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 [F] New York Times on the Web Forums  / Science  /

    Missile Defense

Technology has always found its greatest consumer in a nation's war and defense efforts. Since the last attempts at a "Star Wars" defense system, has technology changed considerably enough to make the latest Missile Defense initiatives more successful? Can such an application of science be successful? Is a militarized space inevitable, necessary or impossible?

Read Debates, a new Web-only feature culled from Readers' Opinions, published every Thursday.

Earliest Messages Previous Messages Recent Messages Outline (5041 previous messages)

commondata - 10:05am Oct 19, 2002 EST (# 5042 of 5047)

Mirror of an NYT article

Col. Walter P. Lang, retired, the senior defense intelligence officer at the time, said he would not discuss classified information, but added that both D.I.A. and C.I.A. officials "were desperate to make sure that Iraq did not lose" to Iran.

"The use of gas on the battlefield by the Iraqis was not a matter of deep strategic concern," he said. What Mr. Reagan's aides were concerned about, he said, was that Iran not break through to the Fao Peninsula and spread the Islamic revolution to Kuwait and Saudi Arabia. ... The American intelligence officers never encouraged or condoned Iraq's use of chemical weapons, but neither did they oppose it because they considered Iraq to be struggling for its survival, people involved at the time said in interviews.

Another former senior D.I.A. official who was an expert on the Iraqi military said the Reagan administration's treatment of the issue -- publicly condemning Iraq's use of gas while privately acquiescing in its employment on the battlefield -- was an example of the "Realpolitik" of American interests in the war. ... One officer said, "They had gotten better and better" and after a while chemical weapons "were integrated into their fire plan for any large operation, and it became more and more obvious." ... The Pentagon "wasn't so horrified by Iraq's use of gas," said one veteran of the program. "It was just another way of killing people -- whether with a bullet or phosgene, it didn't make any difference," he said.

Former Secretary of State Shultz and Vice President Bush tried to stanch the flow of chemical precursors to Iraq and spoke out against Iraq's use of chemical arms, but Mr. Shultz, in his memoir, also alluded to the struggle in the administration.

"I was stunned to read an intelligence analysis being circulated within the administration that `we have demolished a budding relationship (with Iraq) by taking a tough position in opposition to chemical weapons,' " he wrote.

rshow55 - 10:35am Oct 19, 2002 EST (# 5043 of 5047) Delete Message
Can we do a better job of finding truth? YES. Click "rshow55" for some things Lchic and I have done and worked for on this thread.

Superb posts by lchic and commondata !

lchic 10/19/02 9:38am . . Turn the ideas inside out and every-which-way!

And check every which way !

(You can't check everything - but it right now people are afraid to check much of anything. If the checking starts - from several related but different approaches -- there's new hope. When facts get arrayed together - the chance for major misunderstandings to "hang together" according to fair tests gets less and less - and hit happens very fast.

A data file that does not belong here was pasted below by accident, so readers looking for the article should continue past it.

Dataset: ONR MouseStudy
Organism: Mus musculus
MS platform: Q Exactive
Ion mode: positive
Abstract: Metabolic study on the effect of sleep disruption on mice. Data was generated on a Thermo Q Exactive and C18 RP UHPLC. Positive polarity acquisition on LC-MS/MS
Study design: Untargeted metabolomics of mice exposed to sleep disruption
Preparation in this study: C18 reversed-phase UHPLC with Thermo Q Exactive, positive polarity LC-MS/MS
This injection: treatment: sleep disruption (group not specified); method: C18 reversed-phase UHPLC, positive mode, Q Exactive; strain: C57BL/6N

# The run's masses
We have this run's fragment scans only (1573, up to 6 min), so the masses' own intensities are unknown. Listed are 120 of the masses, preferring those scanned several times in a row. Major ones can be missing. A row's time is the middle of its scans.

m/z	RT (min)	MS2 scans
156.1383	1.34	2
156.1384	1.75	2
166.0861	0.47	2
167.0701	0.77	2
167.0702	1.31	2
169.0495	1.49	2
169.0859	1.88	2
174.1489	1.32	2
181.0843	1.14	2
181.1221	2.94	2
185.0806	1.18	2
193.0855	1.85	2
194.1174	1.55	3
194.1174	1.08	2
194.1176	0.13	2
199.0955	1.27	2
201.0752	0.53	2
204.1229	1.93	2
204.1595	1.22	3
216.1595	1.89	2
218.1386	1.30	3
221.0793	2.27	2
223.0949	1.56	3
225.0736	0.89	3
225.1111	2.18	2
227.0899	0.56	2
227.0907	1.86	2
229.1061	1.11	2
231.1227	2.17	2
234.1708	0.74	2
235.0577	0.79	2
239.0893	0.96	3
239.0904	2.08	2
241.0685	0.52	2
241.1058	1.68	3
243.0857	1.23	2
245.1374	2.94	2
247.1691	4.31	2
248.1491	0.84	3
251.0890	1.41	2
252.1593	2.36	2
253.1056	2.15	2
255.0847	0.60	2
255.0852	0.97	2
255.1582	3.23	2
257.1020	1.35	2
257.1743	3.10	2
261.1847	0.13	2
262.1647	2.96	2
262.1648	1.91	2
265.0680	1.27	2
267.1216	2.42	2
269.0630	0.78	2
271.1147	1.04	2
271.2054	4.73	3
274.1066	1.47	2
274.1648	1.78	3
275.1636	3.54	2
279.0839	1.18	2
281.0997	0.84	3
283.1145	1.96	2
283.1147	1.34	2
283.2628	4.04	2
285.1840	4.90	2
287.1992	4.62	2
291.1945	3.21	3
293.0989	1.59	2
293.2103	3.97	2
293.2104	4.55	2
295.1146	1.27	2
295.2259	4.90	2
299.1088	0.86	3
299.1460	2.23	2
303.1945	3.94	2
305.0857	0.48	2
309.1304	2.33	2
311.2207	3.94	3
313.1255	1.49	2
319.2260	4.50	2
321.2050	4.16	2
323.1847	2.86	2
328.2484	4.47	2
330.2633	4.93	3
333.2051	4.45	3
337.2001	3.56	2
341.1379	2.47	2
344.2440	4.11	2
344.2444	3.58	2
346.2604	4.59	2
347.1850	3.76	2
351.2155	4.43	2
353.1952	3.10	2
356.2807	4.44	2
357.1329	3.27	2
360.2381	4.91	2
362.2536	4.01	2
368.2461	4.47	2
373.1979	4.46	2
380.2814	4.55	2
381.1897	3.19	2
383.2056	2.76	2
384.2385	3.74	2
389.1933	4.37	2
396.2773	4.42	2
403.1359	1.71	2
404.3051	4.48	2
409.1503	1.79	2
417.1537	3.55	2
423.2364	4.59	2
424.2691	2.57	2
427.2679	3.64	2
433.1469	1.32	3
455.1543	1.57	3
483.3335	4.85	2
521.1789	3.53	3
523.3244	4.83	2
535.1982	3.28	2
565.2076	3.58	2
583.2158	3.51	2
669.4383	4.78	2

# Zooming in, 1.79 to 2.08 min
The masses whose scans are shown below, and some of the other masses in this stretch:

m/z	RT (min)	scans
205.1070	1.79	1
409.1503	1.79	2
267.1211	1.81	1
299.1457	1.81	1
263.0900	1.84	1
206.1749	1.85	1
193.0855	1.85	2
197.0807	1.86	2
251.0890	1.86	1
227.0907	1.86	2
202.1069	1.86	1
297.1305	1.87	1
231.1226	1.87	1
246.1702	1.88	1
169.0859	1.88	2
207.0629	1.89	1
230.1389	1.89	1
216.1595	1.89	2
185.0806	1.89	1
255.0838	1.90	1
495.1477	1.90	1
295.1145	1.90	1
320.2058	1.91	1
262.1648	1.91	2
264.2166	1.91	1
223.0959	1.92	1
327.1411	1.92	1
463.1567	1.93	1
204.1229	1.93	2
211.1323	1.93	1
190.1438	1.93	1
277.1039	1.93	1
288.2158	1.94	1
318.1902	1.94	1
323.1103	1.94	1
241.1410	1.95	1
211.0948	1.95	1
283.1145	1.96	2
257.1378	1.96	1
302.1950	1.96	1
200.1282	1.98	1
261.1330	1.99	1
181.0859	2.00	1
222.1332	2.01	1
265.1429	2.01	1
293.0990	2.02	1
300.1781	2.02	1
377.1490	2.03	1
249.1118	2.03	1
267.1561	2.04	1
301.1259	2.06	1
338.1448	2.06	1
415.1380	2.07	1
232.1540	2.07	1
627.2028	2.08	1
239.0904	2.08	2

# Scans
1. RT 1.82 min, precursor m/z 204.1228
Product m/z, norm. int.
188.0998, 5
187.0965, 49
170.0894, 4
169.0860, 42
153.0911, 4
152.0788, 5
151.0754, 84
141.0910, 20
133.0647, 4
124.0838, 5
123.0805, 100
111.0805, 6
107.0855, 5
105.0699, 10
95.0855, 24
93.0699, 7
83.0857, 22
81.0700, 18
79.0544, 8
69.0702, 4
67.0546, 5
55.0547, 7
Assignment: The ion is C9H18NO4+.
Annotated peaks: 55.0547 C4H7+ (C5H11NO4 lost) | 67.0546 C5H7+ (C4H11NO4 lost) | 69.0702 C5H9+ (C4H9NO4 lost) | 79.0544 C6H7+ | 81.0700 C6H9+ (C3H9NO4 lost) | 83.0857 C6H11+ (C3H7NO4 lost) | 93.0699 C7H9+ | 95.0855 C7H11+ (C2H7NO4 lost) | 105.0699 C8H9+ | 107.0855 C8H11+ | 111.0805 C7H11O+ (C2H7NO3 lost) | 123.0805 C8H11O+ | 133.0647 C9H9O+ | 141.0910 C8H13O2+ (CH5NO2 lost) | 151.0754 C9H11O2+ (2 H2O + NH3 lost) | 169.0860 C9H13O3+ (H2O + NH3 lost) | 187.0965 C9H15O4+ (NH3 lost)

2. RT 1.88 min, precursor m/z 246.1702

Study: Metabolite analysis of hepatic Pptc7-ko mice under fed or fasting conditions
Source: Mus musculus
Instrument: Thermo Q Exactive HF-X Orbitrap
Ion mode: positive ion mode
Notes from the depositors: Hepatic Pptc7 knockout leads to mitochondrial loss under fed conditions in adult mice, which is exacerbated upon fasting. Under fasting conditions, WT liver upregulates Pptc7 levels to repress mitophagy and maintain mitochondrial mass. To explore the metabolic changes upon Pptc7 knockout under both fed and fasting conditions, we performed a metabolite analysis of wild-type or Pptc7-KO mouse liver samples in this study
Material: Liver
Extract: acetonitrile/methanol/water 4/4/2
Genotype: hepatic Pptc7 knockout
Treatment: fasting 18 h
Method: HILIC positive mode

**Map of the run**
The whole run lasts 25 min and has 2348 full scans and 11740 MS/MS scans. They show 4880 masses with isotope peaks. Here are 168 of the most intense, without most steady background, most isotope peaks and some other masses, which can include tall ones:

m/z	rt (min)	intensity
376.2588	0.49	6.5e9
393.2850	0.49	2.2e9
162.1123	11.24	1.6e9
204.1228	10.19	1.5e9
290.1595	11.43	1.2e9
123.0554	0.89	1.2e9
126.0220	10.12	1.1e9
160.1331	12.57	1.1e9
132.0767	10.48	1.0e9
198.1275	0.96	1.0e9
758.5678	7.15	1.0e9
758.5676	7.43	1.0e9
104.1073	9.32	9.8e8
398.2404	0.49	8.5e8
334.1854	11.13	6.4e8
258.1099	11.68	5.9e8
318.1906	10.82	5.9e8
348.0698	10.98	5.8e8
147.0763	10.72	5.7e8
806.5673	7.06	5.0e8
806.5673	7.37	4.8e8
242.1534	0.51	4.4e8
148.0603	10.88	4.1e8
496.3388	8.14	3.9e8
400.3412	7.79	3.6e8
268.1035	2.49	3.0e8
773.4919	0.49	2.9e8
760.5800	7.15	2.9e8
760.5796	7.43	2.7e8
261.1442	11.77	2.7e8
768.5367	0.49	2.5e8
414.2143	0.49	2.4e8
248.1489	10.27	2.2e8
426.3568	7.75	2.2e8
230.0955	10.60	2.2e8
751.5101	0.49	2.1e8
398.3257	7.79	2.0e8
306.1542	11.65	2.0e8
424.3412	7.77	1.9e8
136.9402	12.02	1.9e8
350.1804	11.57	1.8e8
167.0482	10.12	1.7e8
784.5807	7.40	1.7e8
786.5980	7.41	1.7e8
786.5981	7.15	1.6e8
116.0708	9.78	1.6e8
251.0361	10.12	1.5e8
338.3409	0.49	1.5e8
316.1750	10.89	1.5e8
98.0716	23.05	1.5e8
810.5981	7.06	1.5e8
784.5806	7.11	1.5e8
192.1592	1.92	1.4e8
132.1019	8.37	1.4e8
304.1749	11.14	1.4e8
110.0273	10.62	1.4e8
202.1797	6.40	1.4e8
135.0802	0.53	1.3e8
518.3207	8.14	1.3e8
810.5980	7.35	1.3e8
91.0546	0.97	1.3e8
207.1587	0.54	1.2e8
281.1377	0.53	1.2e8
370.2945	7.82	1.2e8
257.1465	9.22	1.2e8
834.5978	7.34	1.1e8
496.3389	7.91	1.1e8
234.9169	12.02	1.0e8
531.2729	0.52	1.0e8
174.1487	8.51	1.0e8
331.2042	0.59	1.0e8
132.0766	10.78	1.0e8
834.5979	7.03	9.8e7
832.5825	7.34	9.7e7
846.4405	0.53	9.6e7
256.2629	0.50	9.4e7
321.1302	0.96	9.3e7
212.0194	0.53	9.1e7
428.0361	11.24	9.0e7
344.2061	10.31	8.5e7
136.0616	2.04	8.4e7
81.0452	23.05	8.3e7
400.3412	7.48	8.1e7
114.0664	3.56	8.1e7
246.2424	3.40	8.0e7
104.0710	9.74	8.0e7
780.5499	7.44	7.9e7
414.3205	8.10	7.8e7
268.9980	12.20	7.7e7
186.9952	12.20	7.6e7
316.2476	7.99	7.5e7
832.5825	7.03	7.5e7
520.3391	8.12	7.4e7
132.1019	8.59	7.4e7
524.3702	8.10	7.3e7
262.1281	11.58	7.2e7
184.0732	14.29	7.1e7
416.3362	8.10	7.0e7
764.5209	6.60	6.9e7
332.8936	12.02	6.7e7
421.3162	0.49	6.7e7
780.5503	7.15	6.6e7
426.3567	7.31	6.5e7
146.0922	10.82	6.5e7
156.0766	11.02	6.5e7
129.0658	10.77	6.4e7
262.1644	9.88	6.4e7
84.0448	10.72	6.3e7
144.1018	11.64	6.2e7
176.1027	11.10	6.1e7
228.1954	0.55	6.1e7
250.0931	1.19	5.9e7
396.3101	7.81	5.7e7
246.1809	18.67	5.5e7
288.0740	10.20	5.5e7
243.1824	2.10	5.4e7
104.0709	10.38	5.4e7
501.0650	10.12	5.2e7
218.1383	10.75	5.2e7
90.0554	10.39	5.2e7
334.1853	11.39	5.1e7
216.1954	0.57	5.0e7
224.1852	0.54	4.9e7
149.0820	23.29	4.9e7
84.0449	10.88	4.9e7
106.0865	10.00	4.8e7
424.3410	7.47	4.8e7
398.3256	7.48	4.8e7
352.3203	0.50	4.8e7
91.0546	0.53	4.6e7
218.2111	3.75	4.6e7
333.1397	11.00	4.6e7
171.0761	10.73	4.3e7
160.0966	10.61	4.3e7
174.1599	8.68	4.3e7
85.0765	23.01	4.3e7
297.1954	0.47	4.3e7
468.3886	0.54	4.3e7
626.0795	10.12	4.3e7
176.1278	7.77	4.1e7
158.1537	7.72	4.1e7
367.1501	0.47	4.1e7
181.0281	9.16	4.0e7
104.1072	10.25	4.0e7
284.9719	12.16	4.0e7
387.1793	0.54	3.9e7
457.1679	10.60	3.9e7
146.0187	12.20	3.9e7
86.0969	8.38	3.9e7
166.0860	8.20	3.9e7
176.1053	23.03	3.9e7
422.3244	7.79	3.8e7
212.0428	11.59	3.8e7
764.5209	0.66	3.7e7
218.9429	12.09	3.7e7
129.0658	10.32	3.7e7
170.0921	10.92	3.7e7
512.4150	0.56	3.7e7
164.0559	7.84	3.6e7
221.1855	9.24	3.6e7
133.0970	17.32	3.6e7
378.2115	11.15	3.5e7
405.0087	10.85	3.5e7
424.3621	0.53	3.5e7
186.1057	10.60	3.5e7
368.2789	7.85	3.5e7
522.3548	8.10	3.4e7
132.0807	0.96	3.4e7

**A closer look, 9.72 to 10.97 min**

This is a dangerous but hopeful time.

Basic rules and relations of international order -and morality - are being discussed, rethought, and renegotiated. Bits of language are going for government to government - being weighed and discussed.

From my own perspective, things are a lot safer, overall, than they were two years ago - because people are learning what there is to fear - what limitations are - - and what accomodations can be made.

I was impressed by "Understanding Iraq" and "The Real Saddam" on the Discovery Channel last night - and think that the NYT should be proud of its involvement.

It surely was wrenching to see that videotape of Saddam singling out 24 officials for immediate torture and execution. The consequences were so direct and clear.

A problem we have now - that is direct and practical, is how to understand and deal with other actions - other agonies - where the consequences are a bit more scattered - - a bit less direct - - but in the aggregate involve much more damage and agony than that particular (heinous) administrative action-crime.

(Here's a "very indirect" action that we don't much condemn - the tobacco industry spends 10 billion/year promoting smoking - - and kills millinos - but indirectly - in ways that involve much complicity - and (for a long time) without direct names - and consequences made vivid.)

The arts are essential - to touch minds and hearts - in populations, and across cultures, all over the world.

In the current coupled crises - there is much more, much more widely distributed discussion than there has been in past crises - and that gives us some reason to hope.

This board is part of that - and I hope that some staffed organizations are aware of it.

So that we can touch hearts and minds, in practical ways - when situations are complicated - - and when things have to be balanced.

lchic 10/19/02 9:38am . . . comedy can be most useful on things that are "no laughing matter."

lchic - 10:38am Oct 19, 2002 EST (# 5044 of 5047)
~~~~ It got understood and exposed ~~~~

laughing gas ?,3604,813189,00.html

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